What a week it’s been. Just look at the ups and downs of the yield on the benchmark 10-year Treasury note.
The week started with the safe haven play related to the Irish fiscal and financial crisis, which pushed the yield on the 10-year bond below 3 percent. In a spillover from last week, global investors increasingly turned to U.S. government bonds for refuge from the Irish fiscal and financial woes. Over the next few days, the Irish government and its EU partners (including the ECB) struggled to get ahead of the markets with a new fiscal stabilization and recovery program. However, uncertainties over policies going forward remained, and the EU crisis escalated. Spreads widened between the sovereign bonds of Germany (still considered the most solid sovereign) and other EU countries considered potentially vulnerable to increased market attack because of their fiscal imbalances. As we‘ve seen often during the past few crisis years, investors turn to US government bonds when a fiscal, financial, or economic crisis picks up elsewhere.
As the week progressed, yields on the 10-year U.S. government bond reversed course and rose over 3 percent when a growth play took over. The drivers in the shift were better news from Europe but also stronger than expected U.S. economic news, including preliminary signs that the consumer may be bouncing back for the important Christmas season (which accounts for the bulk of total annual retail sales). So many market participants reassessed their economic outlook and revised their growth forecast slightly upward. Market chatter even picked up about the economy needing less support from the Fed through quantitative easing and some commented that the Fed might tighten sooner than anticipated (although still not right away).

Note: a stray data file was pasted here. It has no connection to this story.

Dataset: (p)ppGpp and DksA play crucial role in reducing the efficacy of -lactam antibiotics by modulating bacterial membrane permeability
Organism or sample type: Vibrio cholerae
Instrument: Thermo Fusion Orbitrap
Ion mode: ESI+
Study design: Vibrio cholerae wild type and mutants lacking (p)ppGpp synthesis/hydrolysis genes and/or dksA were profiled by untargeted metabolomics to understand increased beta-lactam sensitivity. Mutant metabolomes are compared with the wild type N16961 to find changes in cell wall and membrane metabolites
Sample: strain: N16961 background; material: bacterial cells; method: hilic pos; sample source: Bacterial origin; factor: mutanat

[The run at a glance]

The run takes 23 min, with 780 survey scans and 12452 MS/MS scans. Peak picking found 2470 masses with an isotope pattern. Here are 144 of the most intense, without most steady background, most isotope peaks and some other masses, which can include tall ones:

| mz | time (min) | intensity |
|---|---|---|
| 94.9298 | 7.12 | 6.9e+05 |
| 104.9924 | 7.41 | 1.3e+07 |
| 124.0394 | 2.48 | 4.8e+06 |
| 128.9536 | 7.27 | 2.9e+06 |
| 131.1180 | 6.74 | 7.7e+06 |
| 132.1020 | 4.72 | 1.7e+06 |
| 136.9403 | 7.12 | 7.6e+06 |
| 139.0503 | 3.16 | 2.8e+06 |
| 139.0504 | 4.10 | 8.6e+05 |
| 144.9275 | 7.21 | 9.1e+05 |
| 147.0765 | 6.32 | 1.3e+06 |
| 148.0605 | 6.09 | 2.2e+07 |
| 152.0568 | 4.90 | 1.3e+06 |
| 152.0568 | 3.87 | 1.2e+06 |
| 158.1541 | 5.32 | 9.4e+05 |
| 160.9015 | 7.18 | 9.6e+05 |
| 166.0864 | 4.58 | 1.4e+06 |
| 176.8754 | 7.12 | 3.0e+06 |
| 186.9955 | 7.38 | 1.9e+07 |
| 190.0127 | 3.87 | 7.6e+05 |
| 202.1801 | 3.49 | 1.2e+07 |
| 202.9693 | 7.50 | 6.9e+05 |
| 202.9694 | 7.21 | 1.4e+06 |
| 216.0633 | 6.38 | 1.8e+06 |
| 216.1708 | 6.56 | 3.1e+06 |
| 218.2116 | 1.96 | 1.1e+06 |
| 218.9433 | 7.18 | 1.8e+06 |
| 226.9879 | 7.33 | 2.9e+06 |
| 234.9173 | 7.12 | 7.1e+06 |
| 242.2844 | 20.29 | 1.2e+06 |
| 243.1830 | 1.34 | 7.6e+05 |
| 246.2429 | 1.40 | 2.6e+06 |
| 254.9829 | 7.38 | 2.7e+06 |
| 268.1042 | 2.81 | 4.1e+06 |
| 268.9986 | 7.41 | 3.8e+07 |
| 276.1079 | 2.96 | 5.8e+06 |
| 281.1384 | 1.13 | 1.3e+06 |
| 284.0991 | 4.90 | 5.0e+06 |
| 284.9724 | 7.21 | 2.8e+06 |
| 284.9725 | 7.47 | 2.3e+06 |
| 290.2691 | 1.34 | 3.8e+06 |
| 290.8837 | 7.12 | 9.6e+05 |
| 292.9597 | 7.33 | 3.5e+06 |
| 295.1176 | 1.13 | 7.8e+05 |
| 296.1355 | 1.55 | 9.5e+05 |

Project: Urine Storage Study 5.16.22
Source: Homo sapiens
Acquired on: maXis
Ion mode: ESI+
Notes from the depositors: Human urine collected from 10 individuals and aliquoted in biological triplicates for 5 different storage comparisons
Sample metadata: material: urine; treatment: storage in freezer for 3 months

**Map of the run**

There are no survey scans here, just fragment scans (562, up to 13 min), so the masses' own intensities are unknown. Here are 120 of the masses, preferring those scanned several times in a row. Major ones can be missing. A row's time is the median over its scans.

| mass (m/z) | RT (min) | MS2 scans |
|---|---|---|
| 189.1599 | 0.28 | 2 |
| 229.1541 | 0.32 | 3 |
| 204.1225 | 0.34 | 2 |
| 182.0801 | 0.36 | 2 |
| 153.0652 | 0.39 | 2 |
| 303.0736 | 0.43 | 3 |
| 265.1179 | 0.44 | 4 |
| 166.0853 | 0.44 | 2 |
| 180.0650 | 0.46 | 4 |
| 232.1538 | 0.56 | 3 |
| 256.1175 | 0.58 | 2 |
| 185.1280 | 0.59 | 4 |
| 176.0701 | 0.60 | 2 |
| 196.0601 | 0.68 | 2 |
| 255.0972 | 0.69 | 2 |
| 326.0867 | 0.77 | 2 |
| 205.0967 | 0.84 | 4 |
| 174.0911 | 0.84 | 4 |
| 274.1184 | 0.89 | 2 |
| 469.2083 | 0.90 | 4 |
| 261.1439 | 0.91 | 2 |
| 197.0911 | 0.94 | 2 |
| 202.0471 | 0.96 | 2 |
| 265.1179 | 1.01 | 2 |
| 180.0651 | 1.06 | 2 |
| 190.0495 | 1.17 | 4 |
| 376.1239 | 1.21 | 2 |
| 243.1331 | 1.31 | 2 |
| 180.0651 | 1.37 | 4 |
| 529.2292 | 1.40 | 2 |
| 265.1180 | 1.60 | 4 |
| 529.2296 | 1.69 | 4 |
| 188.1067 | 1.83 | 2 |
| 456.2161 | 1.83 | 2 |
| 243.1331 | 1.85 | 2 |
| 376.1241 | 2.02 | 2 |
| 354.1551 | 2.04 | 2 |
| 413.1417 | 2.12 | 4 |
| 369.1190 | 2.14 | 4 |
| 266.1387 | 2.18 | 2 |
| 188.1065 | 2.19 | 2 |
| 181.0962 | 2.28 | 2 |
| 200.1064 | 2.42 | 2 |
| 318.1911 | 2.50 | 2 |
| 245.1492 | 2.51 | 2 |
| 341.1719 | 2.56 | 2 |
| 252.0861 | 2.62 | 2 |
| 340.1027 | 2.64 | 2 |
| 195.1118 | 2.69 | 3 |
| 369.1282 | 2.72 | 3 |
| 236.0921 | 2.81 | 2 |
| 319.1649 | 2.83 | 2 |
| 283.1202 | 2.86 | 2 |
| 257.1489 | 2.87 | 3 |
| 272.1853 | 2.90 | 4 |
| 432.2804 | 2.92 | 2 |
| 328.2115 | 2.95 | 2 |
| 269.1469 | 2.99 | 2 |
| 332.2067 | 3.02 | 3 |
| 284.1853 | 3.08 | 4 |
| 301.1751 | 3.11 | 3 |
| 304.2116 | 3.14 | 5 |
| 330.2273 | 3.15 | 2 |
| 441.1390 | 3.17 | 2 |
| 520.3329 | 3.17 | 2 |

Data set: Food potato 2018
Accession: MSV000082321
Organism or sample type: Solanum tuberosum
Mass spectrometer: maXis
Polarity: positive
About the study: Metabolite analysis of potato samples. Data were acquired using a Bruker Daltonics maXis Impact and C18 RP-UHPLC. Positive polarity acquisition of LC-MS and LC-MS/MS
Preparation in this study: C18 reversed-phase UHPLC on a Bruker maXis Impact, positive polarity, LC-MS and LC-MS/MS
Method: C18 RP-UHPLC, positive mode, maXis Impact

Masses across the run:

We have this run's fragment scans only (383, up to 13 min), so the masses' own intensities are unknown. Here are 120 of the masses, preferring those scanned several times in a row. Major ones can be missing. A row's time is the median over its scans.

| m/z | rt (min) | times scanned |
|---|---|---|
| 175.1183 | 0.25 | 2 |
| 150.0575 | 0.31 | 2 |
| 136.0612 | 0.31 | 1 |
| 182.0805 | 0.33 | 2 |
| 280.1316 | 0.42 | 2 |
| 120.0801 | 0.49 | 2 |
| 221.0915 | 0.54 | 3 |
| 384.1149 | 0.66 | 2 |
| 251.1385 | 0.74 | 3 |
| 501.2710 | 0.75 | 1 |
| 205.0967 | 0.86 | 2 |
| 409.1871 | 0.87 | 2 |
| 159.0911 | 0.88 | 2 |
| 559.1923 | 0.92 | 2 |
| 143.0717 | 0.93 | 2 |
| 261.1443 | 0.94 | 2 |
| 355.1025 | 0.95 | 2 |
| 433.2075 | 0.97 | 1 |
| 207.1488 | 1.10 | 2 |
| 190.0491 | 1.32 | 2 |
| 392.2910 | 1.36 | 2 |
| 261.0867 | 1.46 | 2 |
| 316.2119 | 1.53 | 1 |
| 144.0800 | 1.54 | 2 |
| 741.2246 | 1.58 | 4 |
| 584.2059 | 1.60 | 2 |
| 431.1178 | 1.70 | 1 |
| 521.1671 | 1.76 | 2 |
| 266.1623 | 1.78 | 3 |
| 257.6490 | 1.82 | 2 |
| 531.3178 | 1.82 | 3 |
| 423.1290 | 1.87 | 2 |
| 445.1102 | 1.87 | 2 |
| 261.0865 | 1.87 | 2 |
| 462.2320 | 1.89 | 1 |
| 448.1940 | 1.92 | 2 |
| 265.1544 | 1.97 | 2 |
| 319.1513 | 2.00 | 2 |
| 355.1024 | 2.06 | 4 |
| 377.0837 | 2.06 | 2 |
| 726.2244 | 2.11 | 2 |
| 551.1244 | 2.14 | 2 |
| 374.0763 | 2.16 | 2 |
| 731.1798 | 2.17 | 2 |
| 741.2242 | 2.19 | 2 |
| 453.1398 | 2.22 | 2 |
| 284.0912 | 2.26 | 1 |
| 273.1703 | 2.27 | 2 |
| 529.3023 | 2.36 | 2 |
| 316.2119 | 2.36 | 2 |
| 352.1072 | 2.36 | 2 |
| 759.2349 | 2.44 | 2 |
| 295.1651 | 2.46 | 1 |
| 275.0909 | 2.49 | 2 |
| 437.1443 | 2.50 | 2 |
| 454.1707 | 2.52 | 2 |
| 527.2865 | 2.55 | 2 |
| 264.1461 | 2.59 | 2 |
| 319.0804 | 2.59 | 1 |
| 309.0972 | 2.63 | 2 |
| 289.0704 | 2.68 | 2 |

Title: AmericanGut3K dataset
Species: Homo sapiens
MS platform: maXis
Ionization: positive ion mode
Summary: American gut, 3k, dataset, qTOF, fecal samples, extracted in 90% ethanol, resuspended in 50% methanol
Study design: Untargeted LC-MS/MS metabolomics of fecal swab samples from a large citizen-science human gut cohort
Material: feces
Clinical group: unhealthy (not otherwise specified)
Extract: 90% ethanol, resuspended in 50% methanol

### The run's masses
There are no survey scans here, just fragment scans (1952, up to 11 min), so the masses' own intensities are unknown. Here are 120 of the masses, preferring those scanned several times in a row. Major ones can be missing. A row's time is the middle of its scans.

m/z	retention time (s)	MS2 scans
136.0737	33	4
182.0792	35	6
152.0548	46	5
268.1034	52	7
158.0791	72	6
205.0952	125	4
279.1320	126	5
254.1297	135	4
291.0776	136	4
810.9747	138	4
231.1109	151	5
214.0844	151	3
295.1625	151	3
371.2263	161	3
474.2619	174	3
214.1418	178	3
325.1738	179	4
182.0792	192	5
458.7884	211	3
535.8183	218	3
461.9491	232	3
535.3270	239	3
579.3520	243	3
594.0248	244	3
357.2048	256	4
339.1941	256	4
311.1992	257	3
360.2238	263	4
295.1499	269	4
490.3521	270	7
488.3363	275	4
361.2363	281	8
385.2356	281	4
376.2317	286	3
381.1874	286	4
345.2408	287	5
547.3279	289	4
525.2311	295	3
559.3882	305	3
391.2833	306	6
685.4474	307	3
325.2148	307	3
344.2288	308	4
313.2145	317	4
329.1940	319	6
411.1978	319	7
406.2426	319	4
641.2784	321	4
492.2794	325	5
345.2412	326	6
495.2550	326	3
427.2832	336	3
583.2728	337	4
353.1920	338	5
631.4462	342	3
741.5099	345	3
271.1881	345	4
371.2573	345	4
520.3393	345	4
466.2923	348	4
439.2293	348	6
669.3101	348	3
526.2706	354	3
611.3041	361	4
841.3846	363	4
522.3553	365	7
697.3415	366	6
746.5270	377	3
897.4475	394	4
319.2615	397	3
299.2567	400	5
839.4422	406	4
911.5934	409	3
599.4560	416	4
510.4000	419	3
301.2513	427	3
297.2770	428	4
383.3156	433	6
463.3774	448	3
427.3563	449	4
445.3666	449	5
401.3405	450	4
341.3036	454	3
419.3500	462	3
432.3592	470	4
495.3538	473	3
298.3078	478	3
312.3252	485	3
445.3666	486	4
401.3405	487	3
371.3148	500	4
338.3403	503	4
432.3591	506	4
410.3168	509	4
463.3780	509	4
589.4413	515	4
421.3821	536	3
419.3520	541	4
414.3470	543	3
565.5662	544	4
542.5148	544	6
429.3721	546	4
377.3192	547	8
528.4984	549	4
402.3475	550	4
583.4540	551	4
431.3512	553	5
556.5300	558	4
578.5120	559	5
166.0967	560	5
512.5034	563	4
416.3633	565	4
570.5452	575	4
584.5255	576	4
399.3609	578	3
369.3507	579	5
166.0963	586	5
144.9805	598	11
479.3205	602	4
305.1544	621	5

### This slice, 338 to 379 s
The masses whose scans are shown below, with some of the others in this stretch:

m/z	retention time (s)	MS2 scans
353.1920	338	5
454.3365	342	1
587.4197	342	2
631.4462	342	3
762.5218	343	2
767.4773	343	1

And then November’s unemployment data was released today. While the data contained some upward revisions for earlier months’ estimates, the main message taken from the surprising uptick in the unemployment rate from 9.6 to 9.8 percent was that the economy is still continuing to struggle and the recovery remains subpar. So yesterday’s optimism gave way to more caution: the yield on the 10-year bond reversed course again to go below 3 percent.
Looking ahead, critical backdrops to market developments remain Fed activities and the lame duck session votes on fiscal policy in Congress now under way. Market focus is on whether fiscal policy will be tightened or not on January 1st and, whatever Congress decides, will it be across the board? Markets are also paying close attention to the Fiscal Commission’s report for fundamental changes going forward, as Congress heads into the next budget cycle in 2011.